The Utah Jazz won 43 games last year, which — in a stacked Western Conference — got them the privilege of finishing 9th, missing out on the playoffs, and placed them in the no man’s land of the late lottery. This offseason, the Jazz allowed their best player, along with another of their better ones to leave for nothing in return. I’m speaking, of course, about Paul Millsap and Al Jefferson, respectively. Millsap went to Atlanta where he figures to make it back to the playoffs. Jefferson, bizarrely, was able to grab more years and money per year than Millsap, despite Millsap’s overall superiority. Jefferson, though, will have to accept not making the playoffs this year, and the strong possibility that he won’t see the postseason at all in the 3 years he’s now signed to play for Charlotte. The Jazz weren’t interested in committing the sums of money needed to retain either player, especially when the ceiling of that team was the Western Conference playoff bubble.
Utah also, understandably, wanted to use this year as an opportunity to find out exactly what they have in their young big men Derrick Favors and Enes Kanter, whose minutes were limited playing behind Millsap and Jefferson. The Jazz also declined to use their cap space to sign any free agents, instead opting to acquire assets to rent their cap space to the Golden State Warriors. The result is that the Jazz should be a fair bit worse on the court this year but have a clear plan for escaping their current state of non-contention. The plan is clearly to develop their young talent and acquire assets and then use that talent and those assets to form a group worth betting on. In the meantime, though, just how bad should we expect the Jazz to be- by the numbers?
After adjusting for next year’s projected league context, the Jazz’s projected Net Rating is -3.05. Such a projected Net Rating would make them, roughly, a 33 win team. It should come as no surprise, but Derrick Favors, Enes Kanter, and, rising star on the wing Gordon Hayward figure to do most of the heavy lifting for next year’s Jazz. Alec Burks figures to be a slightly below average, but well above replacement option at guard, but it remains to be seen whether Tyrone Corbin plays him the minutes he deserves. I’ve projected Burks to get less minutes than his relative talent on the team would suggest is optimal, but Coach Corbin has generally not played him as much as he deserves, surely much to the consternation of Utah faithful.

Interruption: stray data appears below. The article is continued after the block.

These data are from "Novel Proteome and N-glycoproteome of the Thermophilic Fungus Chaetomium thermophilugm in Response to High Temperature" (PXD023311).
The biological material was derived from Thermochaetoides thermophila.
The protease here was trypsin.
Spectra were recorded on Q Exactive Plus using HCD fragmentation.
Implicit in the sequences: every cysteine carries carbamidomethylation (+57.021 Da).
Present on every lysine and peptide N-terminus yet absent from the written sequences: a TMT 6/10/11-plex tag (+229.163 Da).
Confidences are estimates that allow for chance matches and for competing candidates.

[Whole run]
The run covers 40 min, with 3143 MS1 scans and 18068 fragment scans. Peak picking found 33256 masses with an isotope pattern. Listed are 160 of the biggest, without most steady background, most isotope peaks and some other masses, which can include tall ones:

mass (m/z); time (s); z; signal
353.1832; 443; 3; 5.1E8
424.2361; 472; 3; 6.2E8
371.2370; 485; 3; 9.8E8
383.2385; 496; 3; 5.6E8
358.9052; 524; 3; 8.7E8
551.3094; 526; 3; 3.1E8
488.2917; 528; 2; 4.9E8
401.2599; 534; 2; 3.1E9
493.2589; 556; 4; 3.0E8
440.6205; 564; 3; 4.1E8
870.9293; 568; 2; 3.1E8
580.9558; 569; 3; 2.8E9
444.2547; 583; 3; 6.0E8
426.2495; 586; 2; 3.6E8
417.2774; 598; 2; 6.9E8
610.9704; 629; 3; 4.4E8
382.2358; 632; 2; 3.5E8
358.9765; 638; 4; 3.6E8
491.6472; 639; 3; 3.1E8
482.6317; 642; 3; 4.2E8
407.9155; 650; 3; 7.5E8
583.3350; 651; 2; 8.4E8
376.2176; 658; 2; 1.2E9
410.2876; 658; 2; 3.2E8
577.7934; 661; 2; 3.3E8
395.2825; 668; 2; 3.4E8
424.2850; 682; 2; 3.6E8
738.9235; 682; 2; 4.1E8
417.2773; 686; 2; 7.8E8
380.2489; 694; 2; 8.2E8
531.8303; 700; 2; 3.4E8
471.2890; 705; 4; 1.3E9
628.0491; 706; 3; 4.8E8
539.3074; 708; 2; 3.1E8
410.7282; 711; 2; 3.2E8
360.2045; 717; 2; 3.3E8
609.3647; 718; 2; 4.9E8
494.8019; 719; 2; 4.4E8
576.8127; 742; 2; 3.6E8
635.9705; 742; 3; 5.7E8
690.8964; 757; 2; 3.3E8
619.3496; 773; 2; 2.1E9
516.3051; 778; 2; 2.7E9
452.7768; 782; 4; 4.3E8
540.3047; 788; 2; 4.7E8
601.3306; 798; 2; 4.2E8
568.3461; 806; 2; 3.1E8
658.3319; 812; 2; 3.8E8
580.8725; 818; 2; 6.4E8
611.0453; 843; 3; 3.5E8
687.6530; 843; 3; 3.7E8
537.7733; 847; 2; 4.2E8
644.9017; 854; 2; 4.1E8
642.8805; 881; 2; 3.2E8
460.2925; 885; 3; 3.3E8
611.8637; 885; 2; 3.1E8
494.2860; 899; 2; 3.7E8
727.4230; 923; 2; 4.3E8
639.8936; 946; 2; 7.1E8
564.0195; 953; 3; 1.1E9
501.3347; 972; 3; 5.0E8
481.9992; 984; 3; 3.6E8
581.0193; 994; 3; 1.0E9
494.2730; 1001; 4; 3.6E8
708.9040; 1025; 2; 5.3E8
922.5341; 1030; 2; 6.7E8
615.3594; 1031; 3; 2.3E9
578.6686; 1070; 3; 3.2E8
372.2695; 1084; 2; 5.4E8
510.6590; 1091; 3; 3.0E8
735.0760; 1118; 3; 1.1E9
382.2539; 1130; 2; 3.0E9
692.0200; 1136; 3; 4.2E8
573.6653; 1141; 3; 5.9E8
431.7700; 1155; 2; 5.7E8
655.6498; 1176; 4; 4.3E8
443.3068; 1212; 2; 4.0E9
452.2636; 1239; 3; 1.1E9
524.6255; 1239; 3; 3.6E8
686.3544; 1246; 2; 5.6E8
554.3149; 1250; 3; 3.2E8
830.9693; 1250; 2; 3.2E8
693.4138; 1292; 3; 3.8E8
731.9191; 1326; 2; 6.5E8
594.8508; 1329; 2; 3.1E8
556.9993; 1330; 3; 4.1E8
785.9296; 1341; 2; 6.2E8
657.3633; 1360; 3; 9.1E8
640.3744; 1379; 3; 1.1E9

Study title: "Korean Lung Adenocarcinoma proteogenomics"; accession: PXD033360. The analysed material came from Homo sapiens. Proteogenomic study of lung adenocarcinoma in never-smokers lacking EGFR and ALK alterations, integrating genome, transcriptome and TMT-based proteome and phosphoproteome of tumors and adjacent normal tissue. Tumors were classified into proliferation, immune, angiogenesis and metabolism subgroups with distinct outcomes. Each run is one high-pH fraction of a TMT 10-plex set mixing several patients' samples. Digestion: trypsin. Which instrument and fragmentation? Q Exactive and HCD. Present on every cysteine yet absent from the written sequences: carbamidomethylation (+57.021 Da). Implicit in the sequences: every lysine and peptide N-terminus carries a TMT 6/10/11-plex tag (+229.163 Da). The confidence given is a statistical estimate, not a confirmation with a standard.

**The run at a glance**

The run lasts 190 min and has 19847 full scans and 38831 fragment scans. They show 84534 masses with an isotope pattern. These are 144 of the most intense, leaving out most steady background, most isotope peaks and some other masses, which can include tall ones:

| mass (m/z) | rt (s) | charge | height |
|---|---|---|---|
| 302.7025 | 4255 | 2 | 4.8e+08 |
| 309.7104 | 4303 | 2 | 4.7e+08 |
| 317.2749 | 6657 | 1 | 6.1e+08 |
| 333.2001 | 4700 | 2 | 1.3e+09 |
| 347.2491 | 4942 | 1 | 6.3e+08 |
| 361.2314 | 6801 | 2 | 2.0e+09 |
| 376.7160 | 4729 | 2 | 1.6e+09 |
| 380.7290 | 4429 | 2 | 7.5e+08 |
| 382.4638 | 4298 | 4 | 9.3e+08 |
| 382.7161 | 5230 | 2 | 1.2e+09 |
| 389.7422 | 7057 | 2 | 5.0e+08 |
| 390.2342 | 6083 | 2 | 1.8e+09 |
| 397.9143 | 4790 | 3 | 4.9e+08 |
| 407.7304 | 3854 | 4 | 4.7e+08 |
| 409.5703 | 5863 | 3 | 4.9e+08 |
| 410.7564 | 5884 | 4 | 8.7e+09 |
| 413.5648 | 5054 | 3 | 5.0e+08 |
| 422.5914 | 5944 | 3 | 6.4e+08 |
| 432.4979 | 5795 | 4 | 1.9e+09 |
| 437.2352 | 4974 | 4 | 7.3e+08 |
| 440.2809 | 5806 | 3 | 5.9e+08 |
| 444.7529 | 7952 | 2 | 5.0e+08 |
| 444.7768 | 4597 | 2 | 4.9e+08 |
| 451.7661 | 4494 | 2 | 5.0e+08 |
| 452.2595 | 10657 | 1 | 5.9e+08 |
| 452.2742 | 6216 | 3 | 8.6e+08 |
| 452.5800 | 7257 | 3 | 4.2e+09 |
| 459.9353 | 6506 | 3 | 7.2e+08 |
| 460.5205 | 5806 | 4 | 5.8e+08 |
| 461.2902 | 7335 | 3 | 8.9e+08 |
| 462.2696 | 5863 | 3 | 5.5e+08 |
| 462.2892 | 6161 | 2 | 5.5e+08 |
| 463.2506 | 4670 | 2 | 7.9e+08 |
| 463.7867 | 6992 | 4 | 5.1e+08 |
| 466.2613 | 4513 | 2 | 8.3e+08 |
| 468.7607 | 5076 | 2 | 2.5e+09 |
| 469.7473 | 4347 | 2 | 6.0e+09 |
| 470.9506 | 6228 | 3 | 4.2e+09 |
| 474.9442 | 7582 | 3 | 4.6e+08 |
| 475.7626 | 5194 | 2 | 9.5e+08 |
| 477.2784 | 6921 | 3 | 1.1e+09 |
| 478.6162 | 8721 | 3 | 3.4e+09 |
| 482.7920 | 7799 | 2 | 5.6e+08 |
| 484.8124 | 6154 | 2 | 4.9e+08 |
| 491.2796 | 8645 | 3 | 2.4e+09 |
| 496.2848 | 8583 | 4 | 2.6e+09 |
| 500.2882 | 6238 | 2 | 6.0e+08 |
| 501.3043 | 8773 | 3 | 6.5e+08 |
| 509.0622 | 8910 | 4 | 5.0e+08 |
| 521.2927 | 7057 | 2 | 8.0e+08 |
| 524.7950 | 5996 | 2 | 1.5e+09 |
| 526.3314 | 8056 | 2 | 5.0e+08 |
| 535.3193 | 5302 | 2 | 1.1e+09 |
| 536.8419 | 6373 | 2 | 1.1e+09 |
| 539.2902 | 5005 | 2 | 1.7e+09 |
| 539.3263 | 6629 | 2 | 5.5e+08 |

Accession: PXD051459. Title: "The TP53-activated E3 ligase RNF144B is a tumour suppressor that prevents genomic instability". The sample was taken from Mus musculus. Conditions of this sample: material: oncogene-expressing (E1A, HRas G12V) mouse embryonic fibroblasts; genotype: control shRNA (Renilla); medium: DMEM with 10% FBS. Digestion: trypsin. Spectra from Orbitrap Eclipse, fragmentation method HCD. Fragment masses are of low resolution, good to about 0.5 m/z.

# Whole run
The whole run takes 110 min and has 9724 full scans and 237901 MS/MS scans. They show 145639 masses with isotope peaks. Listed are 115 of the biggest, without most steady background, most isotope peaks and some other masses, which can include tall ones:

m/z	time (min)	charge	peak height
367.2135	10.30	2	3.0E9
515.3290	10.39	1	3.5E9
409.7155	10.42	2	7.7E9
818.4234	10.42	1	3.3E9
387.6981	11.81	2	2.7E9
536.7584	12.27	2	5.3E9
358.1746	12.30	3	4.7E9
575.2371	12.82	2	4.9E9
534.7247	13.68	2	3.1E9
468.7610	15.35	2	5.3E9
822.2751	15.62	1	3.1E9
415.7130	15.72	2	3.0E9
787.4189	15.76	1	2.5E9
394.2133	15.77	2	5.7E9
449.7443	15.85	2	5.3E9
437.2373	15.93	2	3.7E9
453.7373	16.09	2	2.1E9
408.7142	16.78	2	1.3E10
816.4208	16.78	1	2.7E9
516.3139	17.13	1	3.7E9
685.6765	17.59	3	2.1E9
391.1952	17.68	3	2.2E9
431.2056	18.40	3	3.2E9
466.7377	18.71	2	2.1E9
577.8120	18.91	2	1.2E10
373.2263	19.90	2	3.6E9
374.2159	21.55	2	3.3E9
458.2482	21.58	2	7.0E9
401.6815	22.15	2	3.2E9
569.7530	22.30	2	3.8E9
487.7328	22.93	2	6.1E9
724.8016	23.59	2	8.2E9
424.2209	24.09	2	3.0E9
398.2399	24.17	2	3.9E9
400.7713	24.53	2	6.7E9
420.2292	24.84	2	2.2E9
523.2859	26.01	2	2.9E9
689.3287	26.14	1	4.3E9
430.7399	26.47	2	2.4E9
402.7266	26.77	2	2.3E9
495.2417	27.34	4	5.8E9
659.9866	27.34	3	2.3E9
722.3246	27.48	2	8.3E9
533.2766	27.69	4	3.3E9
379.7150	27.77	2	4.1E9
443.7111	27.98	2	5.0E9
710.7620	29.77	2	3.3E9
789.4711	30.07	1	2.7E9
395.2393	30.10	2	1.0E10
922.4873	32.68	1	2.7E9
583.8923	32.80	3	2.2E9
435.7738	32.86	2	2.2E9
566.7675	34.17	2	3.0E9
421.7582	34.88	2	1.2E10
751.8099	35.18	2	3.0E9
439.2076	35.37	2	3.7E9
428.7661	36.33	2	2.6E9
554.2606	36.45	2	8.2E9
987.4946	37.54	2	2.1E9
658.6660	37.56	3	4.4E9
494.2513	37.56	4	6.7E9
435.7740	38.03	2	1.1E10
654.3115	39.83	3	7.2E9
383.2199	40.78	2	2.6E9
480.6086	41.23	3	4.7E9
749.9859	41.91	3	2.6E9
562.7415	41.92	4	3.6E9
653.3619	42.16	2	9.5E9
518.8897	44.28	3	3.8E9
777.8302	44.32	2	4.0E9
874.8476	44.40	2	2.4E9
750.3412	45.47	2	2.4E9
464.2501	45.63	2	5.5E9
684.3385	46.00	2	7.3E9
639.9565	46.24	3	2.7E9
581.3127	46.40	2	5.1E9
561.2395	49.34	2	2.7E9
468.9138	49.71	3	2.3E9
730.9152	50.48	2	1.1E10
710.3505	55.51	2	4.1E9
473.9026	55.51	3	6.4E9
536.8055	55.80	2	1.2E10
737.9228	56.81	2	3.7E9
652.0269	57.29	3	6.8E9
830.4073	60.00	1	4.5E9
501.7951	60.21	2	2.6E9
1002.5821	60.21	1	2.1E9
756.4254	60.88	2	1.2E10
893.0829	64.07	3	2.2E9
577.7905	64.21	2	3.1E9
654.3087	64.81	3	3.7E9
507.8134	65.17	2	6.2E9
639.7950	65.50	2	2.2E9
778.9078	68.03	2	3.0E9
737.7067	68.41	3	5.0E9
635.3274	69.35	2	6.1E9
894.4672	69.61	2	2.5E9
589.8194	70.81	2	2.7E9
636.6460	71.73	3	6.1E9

I’ve also projected rookie point guard Trey Burke to play quite a few minutes, as I suspect that the use of a lottery pick to draft him and the Jazz’s complete organizational lack of incentive or desire to win games this season make betting on Burke to play a lot of minutes a good idea. Burke figures to be solid for a rookie, with a projected -1.7 xRAPM, he should be solidly above replacement level. As a starting point guard, this year’s iteration of Burke will likely leave something to be desired, but this is a year for learning on the job and I expect Trey will eventually be a pretty good player.
The Jazz will be bad this year, but they should be a fun watch, especially for hoop heads who enjoy watching guys as they progress from prospect to their fully-formed, best selves. The Jazz feature players in various states of development, but most of them are closer to the prospect end of that particular spectrum. That reality will lead to some inevitably ugly basketball, but the talent level that Favors, Kanter, Hayward, Burke, and Burks possess should lead to some genuinely fun basketball at times. For now, those fun moments and the knowledge of the plan in place will have to be enough for Jazz fans.